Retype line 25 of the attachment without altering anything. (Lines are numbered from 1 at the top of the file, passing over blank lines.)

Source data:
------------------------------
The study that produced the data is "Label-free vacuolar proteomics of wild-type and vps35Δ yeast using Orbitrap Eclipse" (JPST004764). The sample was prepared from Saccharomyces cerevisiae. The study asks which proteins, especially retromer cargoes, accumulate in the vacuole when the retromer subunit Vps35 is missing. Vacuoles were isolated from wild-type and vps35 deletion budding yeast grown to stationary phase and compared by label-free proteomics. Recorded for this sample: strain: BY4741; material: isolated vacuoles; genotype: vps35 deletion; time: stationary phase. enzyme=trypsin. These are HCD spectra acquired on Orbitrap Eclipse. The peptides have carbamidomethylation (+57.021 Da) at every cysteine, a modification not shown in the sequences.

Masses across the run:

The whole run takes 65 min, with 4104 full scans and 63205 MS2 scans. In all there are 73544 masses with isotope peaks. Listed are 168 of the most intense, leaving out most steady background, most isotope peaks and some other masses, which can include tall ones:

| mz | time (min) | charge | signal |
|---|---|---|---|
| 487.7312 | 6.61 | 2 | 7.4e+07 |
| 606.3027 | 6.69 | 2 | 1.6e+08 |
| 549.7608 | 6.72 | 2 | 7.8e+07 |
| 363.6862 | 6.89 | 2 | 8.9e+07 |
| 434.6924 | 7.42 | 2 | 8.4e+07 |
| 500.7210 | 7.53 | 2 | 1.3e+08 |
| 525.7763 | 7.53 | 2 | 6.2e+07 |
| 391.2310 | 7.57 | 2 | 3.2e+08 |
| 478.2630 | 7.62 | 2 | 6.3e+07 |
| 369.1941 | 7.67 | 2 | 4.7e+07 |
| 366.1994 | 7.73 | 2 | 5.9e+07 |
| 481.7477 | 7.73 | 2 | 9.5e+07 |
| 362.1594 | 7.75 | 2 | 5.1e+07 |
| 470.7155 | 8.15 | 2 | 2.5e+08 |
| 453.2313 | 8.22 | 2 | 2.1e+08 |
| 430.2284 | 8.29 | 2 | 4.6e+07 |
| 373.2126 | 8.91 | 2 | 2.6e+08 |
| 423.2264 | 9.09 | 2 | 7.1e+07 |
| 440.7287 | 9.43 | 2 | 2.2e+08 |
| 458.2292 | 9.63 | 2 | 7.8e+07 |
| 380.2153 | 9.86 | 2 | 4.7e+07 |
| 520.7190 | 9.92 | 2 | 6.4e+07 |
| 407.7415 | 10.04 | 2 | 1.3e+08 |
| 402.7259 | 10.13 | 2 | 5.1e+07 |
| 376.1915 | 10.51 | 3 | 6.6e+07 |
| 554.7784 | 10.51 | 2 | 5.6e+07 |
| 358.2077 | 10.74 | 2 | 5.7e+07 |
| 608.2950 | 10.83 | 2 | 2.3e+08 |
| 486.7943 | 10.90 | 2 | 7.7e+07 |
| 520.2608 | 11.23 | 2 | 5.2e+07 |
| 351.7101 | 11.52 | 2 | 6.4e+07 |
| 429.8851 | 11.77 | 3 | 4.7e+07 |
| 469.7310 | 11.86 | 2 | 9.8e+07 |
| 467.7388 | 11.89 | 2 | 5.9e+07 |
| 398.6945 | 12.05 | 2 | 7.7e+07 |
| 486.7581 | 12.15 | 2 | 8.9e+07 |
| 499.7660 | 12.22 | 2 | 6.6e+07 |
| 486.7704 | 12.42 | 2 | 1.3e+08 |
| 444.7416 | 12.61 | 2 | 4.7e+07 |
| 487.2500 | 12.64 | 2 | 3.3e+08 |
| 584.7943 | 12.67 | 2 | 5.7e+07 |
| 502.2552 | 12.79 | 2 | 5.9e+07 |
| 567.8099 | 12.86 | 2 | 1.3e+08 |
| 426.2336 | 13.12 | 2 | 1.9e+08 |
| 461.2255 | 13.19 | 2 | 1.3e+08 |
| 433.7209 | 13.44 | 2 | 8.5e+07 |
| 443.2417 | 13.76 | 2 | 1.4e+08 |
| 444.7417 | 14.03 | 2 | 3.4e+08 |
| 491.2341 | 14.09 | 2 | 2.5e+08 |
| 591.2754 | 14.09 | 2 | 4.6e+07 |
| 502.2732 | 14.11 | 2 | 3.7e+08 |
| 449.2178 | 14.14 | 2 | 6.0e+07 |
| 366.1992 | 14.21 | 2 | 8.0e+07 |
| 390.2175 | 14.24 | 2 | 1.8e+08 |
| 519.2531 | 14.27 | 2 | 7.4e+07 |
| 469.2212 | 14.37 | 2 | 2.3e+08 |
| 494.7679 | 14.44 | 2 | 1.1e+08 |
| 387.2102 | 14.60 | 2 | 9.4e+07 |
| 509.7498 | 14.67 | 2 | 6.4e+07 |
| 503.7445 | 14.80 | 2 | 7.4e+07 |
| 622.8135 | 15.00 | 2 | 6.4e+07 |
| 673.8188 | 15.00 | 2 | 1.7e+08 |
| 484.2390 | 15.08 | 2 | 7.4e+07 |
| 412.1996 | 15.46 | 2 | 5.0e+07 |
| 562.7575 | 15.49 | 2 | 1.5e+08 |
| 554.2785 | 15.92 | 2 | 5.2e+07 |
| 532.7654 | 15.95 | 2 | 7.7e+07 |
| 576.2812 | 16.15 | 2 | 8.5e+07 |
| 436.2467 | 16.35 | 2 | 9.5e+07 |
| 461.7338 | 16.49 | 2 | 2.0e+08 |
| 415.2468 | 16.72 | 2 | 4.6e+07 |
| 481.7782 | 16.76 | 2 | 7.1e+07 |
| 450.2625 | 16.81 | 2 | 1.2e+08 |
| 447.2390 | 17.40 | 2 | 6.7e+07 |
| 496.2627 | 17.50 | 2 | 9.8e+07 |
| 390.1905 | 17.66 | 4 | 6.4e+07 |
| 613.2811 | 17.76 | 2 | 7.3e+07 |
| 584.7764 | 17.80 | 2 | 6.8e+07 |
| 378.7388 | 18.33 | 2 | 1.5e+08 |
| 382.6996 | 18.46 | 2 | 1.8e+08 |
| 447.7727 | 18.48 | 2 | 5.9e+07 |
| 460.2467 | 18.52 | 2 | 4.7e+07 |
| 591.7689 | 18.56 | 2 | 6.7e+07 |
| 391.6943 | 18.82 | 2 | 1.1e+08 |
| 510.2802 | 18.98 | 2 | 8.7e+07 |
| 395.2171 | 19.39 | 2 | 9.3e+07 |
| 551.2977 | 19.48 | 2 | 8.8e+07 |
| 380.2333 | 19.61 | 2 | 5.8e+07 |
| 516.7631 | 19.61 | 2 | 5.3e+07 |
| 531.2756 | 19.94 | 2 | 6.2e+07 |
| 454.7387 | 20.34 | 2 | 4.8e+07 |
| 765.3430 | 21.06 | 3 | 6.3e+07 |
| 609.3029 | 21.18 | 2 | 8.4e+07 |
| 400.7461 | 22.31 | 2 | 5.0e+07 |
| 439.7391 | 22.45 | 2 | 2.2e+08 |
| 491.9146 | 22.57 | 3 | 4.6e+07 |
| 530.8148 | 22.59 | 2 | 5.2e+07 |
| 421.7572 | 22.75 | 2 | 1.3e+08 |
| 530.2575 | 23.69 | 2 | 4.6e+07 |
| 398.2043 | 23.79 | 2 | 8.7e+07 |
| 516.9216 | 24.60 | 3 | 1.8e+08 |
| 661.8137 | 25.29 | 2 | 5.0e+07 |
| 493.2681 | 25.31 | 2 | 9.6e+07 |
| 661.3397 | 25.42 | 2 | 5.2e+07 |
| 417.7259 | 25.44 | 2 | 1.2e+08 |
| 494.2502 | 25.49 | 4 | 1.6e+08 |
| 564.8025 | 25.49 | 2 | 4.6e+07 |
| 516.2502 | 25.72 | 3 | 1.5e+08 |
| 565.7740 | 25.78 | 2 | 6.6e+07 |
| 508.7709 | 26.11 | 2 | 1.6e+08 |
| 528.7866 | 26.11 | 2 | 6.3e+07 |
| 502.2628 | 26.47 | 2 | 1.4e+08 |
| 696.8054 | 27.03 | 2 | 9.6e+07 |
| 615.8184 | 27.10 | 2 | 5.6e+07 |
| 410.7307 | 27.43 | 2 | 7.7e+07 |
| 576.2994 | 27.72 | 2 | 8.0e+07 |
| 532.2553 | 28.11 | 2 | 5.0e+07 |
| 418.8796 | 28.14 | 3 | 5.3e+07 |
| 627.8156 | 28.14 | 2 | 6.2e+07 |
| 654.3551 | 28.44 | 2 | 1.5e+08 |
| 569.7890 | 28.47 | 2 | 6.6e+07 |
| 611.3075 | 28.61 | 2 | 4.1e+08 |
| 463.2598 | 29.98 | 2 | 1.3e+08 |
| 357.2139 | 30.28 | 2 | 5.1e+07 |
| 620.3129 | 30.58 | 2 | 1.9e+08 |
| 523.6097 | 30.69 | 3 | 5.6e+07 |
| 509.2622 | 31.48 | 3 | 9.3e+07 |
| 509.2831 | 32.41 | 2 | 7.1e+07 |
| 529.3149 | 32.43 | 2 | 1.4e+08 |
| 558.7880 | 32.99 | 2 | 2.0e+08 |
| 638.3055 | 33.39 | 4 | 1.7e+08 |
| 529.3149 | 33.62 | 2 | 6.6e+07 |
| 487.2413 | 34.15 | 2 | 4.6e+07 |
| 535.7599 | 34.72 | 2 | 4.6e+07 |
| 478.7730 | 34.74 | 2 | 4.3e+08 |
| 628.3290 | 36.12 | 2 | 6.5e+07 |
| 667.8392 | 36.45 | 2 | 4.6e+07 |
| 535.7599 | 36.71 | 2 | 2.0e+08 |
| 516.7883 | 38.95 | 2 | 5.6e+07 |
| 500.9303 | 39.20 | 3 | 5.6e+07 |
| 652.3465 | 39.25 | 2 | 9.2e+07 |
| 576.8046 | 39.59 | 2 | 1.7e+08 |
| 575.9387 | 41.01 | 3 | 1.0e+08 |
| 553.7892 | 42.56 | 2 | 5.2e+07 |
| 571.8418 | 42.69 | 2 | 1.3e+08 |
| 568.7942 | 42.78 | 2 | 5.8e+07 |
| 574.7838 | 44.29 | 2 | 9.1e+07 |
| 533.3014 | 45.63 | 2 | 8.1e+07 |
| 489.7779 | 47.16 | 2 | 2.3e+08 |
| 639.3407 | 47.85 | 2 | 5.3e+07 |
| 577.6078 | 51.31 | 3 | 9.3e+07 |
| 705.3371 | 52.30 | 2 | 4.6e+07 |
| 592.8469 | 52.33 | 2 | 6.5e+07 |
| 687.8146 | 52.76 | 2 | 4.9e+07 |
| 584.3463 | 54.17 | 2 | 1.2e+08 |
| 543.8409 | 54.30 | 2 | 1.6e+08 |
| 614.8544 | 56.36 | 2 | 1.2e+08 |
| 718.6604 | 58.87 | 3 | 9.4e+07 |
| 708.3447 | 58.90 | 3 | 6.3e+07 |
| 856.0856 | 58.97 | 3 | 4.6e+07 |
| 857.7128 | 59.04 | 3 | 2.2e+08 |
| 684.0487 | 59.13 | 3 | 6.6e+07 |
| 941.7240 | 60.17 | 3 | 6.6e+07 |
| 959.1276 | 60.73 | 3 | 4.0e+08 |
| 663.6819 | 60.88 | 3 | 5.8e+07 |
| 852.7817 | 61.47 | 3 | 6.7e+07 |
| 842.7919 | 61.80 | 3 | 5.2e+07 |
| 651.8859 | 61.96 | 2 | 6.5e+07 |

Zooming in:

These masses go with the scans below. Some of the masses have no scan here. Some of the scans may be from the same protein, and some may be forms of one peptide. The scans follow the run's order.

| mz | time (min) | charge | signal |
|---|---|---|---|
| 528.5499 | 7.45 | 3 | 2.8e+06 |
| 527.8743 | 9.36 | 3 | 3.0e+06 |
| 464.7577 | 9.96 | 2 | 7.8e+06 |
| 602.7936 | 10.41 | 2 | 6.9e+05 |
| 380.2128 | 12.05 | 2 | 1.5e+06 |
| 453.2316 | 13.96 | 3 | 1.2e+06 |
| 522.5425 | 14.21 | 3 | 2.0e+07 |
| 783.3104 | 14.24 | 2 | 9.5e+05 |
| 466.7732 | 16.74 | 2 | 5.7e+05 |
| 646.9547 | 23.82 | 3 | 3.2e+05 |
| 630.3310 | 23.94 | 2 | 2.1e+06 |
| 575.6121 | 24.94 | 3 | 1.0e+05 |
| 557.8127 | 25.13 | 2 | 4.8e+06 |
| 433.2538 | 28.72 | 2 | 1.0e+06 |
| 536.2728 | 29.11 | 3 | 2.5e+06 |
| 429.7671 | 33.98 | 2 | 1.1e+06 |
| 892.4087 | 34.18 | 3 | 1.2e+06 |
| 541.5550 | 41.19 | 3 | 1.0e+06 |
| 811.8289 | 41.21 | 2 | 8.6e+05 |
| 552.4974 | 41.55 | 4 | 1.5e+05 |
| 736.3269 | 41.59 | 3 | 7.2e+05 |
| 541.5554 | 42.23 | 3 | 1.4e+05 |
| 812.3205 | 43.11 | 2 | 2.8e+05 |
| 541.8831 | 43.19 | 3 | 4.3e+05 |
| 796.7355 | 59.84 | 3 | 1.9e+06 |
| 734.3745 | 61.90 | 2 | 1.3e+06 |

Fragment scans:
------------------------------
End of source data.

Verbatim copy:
| 458.2292 | 9.63 | 2 | 7.8e+07 |